As the White House prepares to weigh in anew on the ongoing opioid addiction epidemic in the U.S., the main burden for addressing the social ill continues to rest predominantly on healthcare professionals. Although success stories can feel fretfully rare, one hospital in Richmond, Virginia has managed to drop post-op opioid usage by an amazing 80 percent.
St. Mary’s Hospital, part of the of the Bon Secours Health System, instituted a new set of protocols for colorectal surgery patients just over a year ago. Dubbed the Enhanced Recovery Program, the approach is used for both open and laparoscopic procedures.
Dennis Cohen, MD, a general surgeon at St. Mary’s, tells the Richmond Times-Dispatch that the revised protocol begins with the pre-surgery regiment.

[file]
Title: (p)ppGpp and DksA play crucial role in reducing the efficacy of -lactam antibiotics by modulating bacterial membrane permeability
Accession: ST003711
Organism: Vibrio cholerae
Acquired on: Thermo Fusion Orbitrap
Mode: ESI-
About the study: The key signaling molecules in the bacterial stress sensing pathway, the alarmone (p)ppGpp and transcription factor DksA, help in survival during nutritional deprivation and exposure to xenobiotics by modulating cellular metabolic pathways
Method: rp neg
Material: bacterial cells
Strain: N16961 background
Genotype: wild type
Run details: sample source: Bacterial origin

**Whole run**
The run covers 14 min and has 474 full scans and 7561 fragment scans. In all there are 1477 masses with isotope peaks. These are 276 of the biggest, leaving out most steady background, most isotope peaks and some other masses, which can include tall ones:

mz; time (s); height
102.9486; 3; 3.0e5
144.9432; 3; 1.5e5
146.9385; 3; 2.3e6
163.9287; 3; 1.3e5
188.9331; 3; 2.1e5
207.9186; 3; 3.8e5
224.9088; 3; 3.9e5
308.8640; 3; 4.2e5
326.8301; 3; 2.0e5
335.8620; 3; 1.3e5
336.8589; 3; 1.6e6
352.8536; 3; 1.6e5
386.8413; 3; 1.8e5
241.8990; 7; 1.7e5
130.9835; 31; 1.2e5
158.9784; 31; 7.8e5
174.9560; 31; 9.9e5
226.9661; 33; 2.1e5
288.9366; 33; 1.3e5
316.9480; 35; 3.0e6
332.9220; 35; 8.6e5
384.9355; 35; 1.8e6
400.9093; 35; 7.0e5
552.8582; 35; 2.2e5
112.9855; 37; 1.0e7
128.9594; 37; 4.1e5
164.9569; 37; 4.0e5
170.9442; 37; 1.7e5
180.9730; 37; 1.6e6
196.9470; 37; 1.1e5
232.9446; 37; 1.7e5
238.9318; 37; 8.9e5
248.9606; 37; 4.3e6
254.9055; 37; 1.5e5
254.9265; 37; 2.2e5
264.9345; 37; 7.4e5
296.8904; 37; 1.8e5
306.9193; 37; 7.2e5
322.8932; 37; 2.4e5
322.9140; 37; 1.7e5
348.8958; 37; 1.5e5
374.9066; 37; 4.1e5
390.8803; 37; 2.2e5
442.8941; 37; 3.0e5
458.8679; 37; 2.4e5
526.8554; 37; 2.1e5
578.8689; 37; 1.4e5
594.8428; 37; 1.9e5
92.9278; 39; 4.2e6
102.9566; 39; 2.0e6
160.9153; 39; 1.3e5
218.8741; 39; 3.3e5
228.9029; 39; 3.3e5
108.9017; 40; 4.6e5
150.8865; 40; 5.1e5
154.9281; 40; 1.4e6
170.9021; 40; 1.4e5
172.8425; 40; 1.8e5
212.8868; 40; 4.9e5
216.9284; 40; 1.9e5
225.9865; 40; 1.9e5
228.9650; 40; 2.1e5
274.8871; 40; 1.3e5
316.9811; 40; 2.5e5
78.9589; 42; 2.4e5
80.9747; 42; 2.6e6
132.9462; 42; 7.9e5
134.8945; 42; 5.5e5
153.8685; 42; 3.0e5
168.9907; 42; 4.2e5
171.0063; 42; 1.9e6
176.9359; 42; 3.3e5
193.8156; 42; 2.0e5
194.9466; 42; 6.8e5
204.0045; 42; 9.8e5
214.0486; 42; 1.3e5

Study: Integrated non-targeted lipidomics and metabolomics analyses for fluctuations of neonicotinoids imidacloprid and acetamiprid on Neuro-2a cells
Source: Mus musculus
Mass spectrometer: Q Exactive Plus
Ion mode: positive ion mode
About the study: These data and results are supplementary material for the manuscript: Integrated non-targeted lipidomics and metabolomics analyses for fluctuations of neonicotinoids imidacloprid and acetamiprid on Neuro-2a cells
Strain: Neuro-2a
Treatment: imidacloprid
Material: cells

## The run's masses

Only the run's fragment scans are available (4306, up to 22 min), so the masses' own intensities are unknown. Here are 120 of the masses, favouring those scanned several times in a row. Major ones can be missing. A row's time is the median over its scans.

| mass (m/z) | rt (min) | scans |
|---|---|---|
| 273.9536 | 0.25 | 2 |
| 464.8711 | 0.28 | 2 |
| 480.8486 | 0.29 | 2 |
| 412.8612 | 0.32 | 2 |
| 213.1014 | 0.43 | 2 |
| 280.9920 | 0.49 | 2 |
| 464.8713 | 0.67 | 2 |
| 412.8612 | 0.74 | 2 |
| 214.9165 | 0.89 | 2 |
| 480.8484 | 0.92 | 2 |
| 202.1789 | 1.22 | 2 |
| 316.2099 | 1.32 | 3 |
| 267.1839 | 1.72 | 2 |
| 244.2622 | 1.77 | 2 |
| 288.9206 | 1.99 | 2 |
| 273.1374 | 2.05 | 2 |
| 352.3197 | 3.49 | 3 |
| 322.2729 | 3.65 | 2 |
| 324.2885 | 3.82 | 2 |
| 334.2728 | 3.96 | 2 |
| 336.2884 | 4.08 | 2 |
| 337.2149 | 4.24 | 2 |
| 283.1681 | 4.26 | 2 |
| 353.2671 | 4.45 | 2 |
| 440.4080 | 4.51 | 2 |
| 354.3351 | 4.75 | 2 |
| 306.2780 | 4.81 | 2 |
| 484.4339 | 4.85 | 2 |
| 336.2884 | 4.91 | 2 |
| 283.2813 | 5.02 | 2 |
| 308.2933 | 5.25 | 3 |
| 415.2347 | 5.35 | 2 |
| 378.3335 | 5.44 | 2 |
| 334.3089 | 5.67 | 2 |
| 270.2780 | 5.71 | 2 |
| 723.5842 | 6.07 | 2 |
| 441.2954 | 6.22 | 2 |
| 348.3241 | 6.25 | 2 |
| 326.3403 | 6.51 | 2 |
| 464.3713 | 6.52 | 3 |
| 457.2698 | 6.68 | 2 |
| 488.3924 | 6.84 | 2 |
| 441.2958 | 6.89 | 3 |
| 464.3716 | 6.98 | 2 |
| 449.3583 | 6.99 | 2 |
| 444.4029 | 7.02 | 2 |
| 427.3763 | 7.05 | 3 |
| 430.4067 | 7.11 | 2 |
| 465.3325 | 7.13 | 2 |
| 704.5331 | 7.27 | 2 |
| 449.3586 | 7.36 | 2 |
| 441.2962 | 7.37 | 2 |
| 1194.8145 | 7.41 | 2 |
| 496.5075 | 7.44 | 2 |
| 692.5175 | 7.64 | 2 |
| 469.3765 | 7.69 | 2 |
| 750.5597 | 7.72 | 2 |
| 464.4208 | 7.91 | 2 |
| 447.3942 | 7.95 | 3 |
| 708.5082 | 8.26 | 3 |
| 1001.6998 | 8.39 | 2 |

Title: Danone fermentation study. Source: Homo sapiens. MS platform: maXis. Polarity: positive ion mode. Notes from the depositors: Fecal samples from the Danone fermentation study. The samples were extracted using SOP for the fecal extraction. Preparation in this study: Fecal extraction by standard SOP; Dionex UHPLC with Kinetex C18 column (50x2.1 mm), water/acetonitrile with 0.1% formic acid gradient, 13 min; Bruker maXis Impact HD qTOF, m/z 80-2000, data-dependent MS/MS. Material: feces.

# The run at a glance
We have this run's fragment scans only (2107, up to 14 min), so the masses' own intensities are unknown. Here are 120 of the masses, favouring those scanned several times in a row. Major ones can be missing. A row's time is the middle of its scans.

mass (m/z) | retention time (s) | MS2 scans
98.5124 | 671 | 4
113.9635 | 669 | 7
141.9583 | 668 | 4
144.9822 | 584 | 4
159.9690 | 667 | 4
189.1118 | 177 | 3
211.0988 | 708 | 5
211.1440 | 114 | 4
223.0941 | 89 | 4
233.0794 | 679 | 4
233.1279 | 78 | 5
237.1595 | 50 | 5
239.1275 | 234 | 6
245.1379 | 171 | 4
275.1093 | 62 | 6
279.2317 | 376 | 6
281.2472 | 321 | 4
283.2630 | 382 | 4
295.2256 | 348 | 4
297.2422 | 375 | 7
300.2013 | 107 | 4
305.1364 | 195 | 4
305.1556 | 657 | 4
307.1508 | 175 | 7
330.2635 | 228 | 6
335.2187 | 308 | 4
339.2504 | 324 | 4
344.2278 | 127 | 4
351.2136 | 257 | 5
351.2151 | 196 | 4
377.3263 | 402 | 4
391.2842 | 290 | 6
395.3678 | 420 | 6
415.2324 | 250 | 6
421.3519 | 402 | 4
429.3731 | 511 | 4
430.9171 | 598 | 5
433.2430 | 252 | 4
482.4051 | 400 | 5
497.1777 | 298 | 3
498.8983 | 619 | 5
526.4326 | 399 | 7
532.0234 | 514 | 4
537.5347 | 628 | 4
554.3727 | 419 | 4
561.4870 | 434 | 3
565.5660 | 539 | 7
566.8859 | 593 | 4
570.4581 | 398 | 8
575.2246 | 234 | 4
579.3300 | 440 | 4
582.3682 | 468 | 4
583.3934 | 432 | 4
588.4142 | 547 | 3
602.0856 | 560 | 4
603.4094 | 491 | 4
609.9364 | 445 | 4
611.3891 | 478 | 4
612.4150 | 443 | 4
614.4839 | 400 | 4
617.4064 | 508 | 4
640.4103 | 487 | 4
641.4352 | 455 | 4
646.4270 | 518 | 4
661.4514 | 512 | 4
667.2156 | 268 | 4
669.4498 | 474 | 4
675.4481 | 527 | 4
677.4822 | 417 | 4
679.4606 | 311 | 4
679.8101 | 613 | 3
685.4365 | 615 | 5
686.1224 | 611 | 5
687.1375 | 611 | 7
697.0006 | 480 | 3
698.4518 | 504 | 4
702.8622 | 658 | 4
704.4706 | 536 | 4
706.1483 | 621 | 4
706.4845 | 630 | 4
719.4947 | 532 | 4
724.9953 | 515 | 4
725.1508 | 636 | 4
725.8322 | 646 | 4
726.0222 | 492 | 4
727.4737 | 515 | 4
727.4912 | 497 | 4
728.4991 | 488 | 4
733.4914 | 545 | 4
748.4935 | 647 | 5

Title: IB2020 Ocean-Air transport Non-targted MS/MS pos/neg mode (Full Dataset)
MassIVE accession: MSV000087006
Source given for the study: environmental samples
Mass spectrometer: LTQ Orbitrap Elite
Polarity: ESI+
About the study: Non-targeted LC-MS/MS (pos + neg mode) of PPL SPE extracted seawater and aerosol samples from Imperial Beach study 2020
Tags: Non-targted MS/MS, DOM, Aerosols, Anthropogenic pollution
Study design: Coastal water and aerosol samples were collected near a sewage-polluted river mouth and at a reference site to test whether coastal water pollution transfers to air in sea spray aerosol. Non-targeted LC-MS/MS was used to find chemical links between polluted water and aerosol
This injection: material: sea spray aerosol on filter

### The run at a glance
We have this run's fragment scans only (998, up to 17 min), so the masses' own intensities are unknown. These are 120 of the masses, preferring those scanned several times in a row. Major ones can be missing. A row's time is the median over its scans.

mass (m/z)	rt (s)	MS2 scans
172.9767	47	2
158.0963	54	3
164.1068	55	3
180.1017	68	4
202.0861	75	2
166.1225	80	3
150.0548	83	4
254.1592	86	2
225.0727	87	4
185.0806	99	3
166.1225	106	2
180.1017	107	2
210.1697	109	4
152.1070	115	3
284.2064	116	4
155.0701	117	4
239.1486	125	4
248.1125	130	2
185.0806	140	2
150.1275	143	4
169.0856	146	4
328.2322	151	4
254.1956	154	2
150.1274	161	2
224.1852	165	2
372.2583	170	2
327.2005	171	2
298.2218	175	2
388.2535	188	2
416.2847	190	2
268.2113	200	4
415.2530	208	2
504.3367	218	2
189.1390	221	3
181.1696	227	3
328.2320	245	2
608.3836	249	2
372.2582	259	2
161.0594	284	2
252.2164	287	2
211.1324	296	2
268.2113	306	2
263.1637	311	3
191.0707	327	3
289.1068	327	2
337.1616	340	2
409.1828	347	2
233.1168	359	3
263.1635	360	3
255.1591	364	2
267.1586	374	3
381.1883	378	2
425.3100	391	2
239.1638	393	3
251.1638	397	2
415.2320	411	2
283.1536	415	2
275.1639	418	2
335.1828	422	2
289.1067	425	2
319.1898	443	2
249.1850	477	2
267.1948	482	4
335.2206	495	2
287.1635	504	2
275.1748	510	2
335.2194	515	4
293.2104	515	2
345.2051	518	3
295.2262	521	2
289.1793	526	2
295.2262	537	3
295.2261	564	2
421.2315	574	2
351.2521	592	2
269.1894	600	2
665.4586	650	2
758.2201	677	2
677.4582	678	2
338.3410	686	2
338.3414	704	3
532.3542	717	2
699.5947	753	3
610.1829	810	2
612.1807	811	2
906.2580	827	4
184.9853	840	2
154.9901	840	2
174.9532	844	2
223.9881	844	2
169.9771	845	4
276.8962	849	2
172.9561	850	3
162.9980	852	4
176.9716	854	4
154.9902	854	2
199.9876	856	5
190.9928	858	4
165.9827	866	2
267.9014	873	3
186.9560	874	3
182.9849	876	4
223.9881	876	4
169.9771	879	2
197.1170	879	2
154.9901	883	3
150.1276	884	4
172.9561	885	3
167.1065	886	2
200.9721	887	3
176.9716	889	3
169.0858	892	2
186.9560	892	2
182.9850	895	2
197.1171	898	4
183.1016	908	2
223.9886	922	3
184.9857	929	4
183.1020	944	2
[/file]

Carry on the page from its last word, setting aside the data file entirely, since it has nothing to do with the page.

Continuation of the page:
Patients are given a nutritional supplement two days before surgery and are actively encouraged to ingest carbohydrates leading up to their procedure. They can have clear liquids up to two hours before the surgery.
The recovery process has been modified to minimize IV fluids, tubes, and drains. Critically, the drug regimen has shifted away from opioids in favor of Tylenol and similar anti-inflammatory options.
“The non-opioids that we’re using manage their pain very well,” says Cohen. “There are a fair number of patients that require no narcotics at all while they’re in the hospital.”
Patient awareness of the risks with opioids are likely having an impact, as well. The hospital says many of their patients who are sent home with an opioid prescription in hand never bother to fill it.
More than 100 patients have undergone colorectal surgery at St. Mary’s under the new protocol. The program has been successful enough that surgeons are planning to adapt it to other procedures, and Cohen hopes it will spread to other hospitals in the system.